PATTI SMITH : THE CHURCH OF St. GILES IN THE FIELDS, LONDON, JANUARY 27th 2011
By Richard The Goth.
There are numerous Patti Smiths: the serious literary figure who writes and speaks of how true art “sings of God” and “belongs ultimately to Him”; the evangelical missionary possessed by visions like some misplaced Joan Of Arc; the sentimentalist whose eyes brim with tears as she recalls departed friends, family, and loved ones; the quick wit who can puncture a moment of pomposity with a deft one-liner. All of them are in attendance tonight at this, Patti’s third appearance in recent years at the small but perfectly formed Church Of Saint Giles in the heart of London.
Still ostensibly pushing “Just Kids“, her entertaining memoir of life with shockmeister photographer Robert Mapplethorpe, this “Evening Of Words & Music” consists of readings interspersed with a nicely chosen selection from her astonishing musical back catalogue. Her scratch backing band tonight includes her daughter Jesse at the piano, and there are some nice little moments between them. At one point, Patti tells how her daughter hates it when she shows her up in public but “I’m her mom, so I’m gonna do it anyway“, before talking of the final poignant picture that Robert took of them; Jesse as a baby in her mother’s arms,seeming to wave and reach out to Mapplethorpe, who already knew he was dying when he shot the photograph. When Patti made her comeback shows in 1996, the deaths of Mapplethorpe, her husband Fred, her brother Todd, and her pianist Richard Sohl, were still very raw and at times she seemed almost overwhelmed with grief. Now, she seems to recall them with smiles and fondness, and the version of the memorial “Wild Leaves” that she and the band spectacularly f*ck up, is salvaged by a funny yet touching quip about how much Robert would’ve loved it because, even in the darkest moments of his illness, he would admonish her for her tearfulness, and he always “loved to laugh”. Still, she can go from a giggling mess to moments of pure poetic spine-chilling power in a heartbeat.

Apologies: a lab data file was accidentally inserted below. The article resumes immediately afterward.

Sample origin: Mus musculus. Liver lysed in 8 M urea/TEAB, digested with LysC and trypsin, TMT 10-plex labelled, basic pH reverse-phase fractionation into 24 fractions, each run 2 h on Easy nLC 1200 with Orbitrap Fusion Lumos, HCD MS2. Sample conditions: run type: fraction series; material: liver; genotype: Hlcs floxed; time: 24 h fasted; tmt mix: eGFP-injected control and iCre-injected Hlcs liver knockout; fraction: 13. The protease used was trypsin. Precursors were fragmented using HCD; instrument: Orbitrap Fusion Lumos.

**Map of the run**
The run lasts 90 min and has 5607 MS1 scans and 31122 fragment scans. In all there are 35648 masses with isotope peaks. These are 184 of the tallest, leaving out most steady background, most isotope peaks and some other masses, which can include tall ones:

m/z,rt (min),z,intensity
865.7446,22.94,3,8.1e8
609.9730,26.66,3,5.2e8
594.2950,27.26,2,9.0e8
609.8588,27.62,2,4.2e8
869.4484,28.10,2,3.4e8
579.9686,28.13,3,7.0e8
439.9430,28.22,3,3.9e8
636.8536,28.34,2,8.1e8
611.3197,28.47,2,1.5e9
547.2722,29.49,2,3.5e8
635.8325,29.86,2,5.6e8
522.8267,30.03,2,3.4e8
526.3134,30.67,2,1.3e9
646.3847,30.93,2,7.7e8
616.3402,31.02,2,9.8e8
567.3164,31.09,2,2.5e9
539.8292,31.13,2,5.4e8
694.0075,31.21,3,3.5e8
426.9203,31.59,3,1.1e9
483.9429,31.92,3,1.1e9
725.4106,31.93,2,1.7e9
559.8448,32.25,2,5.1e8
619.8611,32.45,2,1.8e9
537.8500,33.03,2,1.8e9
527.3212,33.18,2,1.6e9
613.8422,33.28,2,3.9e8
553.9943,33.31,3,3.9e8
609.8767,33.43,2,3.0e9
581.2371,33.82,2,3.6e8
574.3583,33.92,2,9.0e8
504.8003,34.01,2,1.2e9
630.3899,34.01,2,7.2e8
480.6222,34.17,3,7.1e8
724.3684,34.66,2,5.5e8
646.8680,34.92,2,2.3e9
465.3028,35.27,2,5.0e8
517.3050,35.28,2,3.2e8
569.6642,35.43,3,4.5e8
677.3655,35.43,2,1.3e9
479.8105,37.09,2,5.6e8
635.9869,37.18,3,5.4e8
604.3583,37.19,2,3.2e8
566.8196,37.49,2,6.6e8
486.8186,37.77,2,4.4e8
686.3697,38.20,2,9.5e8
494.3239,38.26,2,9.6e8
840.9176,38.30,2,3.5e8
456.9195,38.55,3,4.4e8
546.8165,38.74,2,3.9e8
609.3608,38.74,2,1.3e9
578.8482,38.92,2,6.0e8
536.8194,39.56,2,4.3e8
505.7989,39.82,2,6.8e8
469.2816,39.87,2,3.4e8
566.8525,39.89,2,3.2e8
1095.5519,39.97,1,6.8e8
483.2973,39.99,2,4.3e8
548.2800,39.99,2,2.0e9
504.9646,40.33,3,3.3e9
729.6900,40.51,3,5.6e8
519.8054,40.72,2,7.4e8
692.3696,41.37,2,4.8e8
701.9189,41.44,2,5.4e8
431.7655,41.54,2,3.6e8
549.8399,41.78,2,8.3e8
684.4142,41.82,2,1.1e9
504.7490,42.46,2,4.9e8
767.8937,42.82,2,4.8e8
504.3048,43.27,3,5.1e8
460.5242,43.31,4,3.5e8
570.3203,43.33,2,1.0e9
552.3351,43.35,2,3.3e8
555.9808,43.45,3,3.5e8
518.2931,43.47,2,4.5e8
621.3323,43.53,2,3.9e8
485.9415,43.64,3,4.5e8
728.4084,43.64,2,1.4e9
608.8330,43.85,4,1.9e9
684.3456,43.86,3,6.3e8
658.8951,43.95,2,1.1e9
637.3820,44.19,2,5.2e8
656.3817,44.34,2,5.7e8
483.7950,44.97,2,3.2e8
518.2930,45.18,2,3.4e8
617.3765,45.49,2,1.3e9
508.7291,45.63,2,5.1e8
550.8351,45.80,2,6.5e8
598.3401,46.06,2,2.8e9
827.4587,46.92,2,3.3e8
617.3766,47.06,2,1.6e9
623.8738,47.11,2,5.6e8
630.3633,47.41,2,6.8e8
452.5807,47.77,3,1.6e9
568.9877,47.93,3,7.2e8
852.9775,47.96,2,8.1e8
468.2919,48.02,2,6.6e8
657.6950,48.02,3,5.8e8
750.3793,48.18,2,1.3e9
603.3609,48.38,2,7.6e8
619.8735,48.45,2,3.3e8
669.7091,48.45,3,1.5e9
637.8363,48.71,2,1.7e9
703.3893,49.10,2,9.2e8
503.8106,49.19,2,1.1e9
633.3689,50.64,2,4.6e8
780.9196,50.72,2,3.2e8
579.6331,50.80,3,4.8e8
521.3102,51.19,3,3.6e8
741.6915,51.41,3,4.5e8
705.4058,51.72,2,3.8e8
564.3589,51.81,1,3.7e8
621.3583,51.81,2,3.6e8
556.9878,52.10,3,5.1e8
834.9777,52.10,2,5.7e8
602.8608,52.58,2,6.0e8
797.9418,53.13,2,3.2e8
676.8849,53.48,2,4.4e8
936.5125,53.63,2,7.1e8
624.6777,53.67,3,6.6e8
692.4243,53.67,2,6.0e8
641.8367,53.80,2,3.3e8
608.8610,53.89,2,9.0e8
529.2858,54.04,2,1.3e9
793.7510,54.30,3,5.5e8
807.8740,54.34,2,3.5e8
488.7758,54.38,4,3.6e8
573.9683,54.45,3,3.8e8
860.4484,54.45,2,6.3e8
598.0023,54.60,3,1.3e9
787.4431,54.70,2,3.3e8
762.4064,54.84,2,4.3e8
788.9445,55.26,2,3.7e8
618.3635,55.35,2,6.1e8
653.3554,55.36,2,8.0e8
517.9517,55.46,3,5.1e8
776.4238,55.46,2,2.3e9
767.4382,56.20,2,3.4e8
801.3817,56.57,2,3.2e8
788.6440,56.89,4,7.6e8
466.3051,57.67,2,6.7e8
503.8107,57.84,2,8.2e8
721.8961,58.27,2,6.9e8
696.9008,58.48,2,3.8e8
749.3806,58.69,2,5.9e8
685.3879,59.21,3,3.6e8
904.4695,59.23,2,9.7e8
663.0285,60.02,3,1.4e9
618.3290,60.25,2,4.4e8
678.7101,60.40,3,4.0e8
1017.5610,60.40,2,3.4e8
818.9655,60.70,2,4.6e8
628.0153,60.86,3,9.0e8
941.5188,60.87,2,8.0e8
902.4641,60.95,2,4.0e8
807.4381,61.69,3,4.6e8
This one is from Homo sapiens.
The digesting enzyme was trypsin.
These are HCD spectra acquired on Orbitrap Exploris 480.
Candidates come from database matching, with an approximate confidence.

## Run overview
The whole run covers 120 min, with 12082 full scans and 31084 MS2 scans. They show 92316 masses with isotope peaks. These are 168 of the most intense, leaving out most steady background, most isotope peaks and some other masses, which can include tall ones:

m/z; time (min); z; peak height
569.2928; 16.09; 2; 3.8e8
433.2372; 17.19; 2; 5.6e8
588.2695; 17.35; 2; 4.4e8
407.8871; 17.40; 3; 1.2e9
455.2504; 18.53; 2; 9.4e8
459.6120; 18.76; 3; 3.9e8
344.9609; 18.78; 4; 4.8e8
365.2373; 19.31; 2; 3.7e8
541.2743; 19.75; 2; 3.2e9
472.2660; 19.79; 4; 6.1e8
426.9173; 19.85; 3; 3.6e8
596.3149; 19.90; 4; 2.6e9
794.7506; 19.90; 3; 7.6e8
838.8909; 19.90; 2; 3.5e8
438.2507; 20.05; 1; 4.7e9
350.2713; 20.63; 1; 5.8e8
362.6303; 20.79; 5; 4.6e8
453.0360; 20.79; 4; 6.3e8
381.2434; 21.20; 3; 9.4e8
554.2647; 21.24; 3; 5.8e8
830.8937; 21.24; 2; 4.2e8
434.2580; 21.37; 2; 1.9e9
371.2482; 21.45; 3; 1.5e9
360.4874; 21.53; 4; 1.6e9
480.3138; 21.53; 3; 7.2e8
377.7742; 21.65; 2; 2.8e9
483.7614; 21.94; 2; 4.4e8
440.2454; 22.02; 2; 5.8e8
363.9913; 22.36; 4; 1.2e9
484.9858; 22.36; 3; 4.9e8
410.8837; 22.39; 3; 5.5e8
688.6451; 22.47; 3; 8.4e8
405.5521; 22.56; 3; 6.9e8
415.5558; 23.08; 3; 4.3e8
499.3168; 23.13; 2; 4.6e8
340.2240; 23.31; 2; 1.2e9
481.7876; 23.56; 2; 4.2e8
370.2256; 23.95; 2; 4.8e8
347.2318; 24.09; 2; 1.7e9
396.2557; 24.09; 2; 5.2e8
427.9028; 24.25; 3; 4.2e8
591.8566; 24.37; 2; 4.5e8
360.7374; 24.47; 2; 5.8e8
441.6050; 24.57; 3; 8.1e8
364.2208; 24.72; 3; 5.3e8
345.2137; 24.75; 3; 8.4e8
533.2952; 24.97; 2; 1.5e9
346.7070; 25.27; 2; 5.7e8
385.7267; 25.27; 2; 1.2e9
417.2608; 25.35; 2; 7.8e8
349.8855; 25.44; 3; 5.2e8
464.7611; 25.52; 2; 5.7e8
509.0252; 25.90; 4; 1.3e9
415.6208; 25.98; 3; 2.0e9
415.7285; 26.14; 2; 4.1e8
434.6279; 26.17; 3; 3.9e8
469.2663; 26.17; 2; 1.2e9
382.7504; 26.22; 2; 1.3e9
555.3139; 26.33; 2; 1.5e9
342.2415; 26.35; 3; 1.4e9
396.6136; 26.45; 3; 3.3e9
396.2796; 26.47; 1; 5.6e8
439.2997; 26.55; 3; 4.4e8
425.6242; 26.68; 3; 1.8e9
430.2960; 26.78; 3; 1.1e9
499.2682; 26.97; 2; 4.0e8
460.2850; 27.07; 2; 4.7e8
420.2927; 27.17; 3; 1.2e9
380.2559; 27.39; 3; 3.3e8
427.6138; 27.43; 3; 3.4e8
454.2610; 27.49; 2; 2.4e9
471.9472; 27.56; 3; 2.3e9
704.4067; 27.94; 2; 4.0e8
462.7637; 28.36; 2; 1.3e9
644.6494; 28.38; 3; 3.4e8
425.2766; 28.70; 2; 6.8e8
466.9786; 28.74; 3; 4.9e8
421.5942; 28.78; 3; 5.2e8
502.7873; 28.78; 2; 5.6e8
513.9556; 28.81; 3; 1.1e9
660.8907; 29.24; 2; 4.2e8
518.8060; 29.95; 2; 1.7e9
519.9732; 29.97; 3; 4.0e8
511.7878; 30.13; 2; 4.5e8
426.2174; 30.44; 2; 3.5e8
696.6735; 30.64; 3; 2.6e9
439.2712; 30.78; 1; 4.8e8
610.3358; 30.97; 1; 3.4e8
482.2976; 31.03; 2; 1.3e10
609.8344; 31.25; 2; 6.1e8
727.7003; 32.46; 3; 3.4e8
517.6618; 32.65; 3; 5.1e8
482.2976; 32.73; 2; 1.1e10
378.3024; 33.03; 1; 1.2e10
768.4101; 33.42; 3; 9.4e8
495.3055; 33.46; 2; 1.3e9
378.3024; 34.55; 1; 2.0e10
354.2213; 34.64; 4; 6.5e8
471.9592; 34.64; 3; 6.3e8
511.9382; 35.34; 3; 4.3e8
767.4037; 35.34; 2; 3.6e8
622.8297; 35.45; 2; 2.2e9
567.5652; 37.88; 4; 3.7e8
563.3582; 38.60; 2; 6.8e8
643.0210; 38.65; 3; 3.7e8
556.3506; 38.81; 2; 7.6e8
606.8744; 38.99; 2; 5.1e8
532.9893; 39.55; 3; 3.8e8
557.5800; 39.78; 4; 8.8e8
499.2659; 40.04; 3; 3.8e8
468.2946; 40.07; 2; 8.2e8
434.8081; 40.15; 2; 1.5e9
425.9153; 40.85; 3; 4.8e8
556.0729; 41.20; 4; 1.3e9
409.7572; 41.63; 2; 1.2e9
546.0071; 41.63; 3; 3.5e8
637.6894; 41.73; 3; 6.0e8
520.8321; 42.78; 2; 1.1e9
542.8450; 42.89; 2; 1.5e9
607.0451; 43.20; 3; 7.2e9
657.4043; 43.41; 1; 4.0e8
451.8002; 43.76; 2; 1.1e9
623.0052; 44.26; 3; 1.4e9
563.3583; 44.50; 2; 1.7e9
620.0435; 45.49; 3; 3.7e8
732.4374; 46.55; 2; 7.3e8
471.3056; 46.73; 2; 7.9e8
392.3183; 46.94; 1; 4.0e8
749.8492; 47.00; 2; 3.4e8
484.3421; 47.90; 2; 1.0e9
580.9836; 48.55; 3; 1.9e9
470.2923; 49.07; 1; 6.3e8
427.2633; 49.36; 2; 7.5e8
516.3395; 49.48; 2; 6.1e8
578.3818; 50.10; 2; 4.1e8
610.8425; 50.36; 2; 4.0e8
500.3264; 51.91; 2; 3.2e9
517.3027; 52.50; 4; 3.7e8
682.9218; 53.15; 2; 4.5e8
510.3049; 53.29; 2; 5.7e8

Along with the laughs, there are times in the performance where she reminds you exactly why she is still such an iconic visionary force in rock ‘n’ roll. A mesmerising take of “Ghost Dance” that truly summons the spirits of the ancestors, the uncompromising power of “Pissing In A River”, a fragile “Paths That Cross”, another song that looks to take the sting out of Death, and during “Dancing Barefoot” she finds one of those rare moments of improvisational genius and, perhaps inspired by her surroundings, starts riffing on “hail Mary, full of grace” and referencing the Annunciation. In the pantheon of rock, there’s pretty much only Patti who can get away with this kind of stuff, and she manages it through an intoxicating combination of humour, ego, sheer force of personality and her ultimate belief in the redemptive righteous power of music.
I never tire of seeing her perform, and on this freezing cold January night, in this haunting historic church, it’s a pleasure and a privilege to watch her making her eternal magic.
‘Dancing Barefoot‘ By Patti Smith